A deficient consultation by an out-of-hours doctor was followed by the death of a disabled epileptic patient from Swindon, a coroner has heard.
Dr David De Villiers told an inquest at Trowbridge Town Hall that he had been too busy for a proper consultation before prescribing the anti-nausea drug Buccastem.
Andrew Dodson, 36, later suffered a seizure at his home in Penhill. He had experienced 15 hours of sickness and diarrhoea before his family contacted the out-of-hours service at the Clover Centre in Swindon’s Great Western Hospital.
Before recording a narrative verdict, Wiltshire coroner David Masters said: “What Dr De Villiers doesn’t do is ask about any pre-existing condition in Andrew. He therefore doesn’t learn as clearly as he should have done about Andrew’s pre-existing epileptic condition.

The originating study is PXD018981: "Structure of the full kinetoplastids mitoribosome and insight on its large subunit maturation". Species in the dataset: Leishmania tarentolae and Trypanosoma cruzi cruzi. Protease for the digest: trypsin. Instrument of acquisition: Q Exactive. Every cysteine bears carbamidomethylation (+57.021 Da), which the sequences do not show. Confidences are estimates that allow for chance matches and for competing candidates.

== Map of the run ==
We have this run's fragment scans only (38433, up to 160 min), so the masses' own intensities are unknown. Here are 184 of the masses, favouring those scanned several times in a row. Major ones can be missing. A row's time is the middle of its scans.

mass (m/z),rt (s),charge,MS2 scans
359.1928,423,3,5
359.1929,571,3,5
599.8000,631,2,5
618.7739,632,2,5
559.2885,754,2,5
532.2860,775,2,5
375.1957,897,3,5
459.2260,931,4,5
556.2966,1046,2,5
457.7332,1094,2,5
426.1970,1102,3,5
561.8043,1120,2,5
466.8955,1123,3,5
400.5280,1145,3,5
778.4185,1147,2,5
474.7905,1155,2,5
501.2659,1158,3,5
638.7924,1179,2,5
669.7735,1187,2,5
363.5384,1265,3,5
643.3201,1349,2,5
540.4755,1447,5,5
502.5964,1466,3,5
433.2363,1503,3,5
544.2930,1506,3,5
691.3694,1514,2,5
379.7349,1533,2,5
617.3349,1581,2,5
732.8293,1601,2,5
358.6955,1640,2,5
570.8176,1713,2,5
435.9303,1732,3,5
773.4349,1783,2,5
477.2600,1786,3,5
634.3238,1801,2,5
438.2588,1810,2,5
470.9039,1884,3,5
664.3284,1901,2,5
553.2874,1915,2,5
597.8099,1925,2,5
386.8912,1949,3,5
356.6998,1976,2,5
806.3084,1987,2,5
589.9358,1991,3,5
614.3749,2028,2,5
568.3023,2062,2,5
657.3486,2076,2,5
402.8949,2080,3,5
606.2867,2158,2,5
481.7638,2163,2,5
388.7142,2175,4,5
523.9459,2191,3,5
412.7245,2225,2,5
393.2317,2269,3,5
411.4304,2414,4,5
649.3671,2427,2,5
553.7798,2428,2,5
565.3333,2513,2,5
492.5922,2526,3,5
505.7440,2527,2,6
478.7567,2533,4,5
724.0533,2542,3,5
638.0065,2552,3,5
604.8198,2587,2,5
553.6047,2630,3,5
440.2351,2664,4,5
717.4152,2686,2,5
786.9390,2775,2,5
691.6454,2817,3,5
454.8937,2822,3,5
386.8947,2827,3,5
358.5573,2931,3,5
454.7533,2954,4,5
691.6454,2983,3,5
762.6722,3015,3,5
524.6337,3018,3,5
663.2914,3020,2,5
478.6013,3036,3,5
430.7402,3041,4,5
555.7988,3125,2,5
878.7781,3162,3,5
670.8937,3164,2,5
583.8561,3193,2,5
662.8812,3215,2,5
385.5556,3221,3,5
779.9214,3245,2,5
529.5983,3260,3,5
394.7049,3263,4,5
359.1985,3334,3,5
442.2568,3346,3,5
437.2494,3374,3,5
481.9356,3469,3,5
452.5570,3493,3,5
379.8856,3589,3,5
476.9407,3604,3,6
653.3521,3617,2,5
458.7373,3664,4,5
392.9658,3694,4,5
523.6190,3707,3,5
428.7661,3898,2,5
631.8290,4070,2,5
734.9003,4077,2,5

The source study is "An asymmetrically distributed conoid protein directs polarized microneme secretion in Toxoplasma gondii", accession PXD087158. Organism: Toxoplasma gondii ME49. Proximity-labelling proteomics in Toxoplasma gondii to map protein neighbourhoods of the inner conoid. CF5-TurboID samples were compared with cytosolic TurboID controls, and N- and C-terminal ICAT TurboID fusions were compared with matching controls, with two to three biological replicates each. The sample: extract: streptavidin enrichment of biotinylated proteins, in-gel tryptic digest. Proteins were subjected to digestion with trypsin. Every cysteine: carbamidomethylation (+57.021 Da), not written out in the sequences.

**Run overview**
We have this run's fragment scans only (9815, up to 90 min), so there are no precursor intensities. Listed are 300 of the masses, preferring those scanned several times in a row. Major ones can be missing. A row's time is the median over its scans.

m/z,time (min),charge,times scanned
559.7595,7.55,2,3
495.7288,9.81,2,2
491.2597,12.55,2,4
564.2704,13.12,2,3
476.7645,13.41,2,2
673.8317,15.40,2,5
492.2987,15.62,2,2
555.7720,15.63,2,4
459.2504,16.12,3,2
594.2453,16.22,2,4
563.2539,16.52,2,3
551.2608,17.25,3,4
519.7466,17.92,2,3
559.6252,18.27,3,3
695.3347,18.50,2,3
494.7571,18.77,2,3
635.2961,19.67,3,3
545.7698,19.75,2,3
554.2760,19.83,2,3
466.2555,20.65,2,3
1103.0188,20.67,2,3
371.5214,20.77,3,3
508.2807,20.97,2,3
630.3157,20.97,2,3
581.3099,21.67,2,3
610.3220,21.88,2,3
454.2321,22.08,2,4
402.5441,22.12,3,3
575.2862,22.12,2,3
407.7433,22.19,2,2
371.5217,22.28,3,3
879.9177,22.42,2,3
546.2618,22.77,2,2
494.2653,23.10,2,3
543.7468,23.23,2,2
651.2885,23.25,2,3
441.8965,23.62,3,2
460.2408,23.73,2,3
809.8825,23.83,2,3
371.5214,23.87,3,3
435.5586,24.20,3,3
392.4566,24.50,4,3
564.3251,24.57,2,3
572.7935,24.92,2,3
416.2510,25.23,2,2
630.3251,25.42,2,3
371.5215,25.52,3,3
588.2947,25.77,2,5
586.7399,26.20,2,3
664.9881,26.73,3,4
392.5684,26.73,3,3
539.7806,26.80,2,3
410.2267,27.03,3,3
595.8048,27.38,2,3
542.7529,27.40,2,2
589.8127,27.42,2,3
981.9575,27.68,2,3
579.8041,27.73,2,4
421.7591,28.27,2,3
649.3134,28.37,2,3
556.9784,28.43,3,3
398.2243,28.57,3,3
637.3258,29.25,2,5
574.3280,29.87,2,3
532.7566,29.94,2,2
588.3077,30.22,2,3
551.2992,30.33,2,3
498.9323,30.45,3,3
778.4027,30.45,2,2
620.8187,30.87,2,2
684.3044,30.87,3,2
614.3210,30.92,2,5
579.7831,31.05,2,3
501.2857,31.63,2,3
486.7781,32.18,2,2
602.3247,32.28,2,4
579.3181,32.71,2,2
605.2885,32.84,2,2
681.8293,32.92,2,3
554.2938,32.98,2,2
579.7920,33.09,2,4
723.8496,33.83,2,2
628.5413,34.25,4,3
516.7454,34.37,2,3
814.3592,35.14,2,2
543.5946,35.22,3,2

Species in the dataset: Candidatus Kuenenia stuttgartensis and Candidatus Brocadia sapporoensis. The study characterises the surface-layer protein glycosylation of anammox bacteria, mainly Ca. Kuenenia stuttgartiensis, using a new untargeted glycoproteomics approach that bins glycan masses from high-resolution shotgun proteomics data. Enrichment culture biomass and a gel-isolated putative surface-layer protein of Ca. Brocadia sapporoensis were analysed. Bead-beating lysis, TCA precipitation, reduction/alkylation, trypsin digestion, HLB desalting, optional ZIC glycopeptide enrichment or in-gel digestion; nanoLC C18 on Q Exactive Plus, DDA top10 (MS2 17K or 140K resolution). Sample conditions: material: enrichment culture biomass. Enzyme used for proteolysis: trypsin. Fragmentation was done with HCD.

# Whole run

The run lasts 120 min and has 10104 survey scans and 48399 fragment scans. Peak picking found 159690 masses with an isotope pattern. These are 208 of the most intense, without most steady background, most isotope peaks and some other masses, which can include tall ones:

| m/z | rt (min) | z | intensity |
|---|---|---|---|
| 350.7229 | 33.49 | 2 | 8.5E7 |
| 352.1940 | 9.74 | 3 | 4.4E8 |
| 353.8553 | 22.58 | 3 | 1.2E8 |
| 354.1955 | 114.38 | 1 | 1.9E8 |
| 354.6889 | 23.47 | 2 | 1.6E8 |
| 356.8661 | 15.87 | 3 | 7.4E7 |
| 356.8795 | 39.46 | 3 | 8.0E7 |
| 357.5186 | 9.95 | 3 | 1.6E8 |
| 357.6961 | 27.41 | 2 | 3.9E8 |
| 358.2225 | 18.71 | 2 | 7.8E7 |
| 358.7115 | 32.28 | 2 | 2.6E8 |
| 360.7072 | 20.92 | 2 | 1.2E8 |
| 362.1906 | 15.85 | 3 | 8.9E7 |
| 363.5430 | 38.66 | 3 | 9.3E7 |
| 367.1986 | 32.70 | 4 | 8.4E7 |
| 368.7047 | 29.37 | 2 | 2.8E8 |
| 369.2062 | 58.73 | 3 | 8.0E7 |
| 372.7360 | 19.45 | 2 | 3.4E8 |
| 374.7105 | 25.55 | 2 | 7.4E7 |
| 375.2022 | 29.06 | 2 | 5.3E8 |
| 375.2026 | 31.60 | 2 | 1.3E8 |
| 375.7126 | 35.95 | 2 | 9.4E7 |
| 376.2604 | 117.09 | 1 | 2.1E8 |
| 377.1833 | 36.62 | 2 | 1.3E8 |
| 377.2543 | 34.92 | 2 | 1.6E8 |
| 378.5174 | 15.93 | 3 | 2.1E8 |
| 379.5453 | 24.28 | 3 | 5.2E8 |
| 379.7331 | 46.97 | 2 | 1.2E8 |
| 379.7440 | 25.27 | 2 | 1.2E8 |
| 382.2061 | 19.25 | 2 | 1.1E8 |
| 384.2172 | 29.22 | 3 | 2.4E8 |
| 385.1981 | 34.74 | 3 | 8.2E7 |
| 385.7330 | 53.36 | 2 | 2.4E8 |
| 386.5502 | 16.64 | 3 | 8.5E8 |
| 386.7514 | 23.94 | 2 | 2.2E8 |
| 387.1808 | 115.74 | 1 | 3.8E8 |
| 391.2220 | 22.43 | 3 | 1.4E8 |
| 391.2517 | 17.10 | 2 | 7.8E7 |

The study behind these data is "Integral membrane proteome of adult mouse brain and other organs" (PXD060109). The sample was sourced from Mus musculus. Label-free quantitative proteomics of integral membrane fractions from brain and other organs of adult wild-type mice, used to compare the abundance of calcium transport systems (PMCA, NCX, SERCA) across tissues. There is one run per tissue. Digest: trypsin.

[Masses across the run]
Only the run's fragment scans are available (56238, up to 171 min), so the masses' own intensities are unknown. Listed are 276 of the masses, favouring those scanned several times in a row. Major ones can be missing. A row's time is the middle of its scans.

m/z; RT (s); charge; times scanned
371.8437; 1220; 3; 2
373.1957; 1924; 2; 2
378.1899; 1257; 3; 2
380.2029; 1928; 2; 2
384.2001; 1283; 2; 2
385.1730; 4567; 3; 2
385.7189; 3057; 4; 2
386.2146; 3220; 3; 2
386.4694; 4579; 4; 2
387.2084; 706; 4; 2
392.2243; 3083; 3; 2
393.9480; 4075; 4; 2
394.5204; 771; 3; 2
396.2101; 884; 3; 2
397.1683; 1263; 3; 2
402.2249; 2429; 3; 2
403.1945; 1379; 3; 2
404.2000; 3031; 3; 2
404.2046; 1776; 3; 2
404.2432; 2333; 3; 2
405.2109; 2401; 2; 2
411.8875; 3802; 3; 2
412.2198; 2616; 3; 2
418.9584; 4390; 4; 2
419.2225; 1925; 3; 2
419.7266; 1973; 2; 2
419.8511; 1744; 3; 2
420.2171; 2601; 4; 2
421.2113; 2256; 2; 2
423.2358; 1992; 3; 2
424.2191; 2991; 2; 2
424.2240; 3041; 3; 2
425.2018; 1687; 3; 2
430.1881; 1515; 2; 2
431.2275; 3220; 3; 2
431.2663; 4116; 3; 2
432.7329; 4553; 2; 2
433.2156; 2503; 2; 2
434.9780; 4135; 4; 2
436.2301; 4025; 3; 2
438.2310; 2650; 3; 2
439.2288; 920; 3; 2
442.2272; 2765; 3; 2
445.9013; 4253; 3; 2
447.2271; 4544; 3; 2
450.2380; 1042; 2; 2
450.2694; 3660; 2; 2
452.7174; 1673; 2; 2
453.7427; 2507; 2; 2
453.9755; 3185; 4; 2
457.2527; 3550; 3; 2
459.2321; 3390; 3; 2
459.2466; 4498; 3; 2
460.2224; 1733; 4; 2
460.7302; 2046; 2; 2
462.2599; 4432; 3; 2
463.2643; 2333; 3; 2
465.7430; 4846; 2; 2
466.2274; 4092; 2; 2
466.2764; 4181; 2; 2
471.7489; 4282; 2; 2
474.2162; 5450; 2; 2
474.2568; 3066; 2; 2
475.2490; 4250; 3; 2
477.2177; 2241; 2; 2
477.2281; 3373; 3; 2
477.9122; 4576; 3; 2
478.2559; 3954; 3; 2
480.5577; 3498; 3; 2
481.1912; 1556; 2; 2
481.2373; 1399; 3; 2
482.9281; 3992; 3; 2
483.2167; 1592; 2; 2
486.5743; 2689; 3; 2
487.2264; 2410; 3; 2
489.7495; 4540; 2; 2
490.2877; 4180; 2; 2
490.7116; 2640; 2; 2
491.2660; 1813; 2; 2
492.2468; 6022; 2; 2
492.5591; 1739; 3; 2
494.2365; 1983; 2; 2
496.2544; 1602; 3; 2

“Neither does he ask about what medication Andrew is on despite being told he is on medication. He’s told that Andrew has suggested he should be admitted to hospital, but doesn’t ask why Andrew believes that to be the situation.
“Again, Dr De Villiers doesn’t advise as to what the family should do if Andrew’s condition changed or worsened and very fairly and frankly, Dr De Villiers accepts those deficiencies.”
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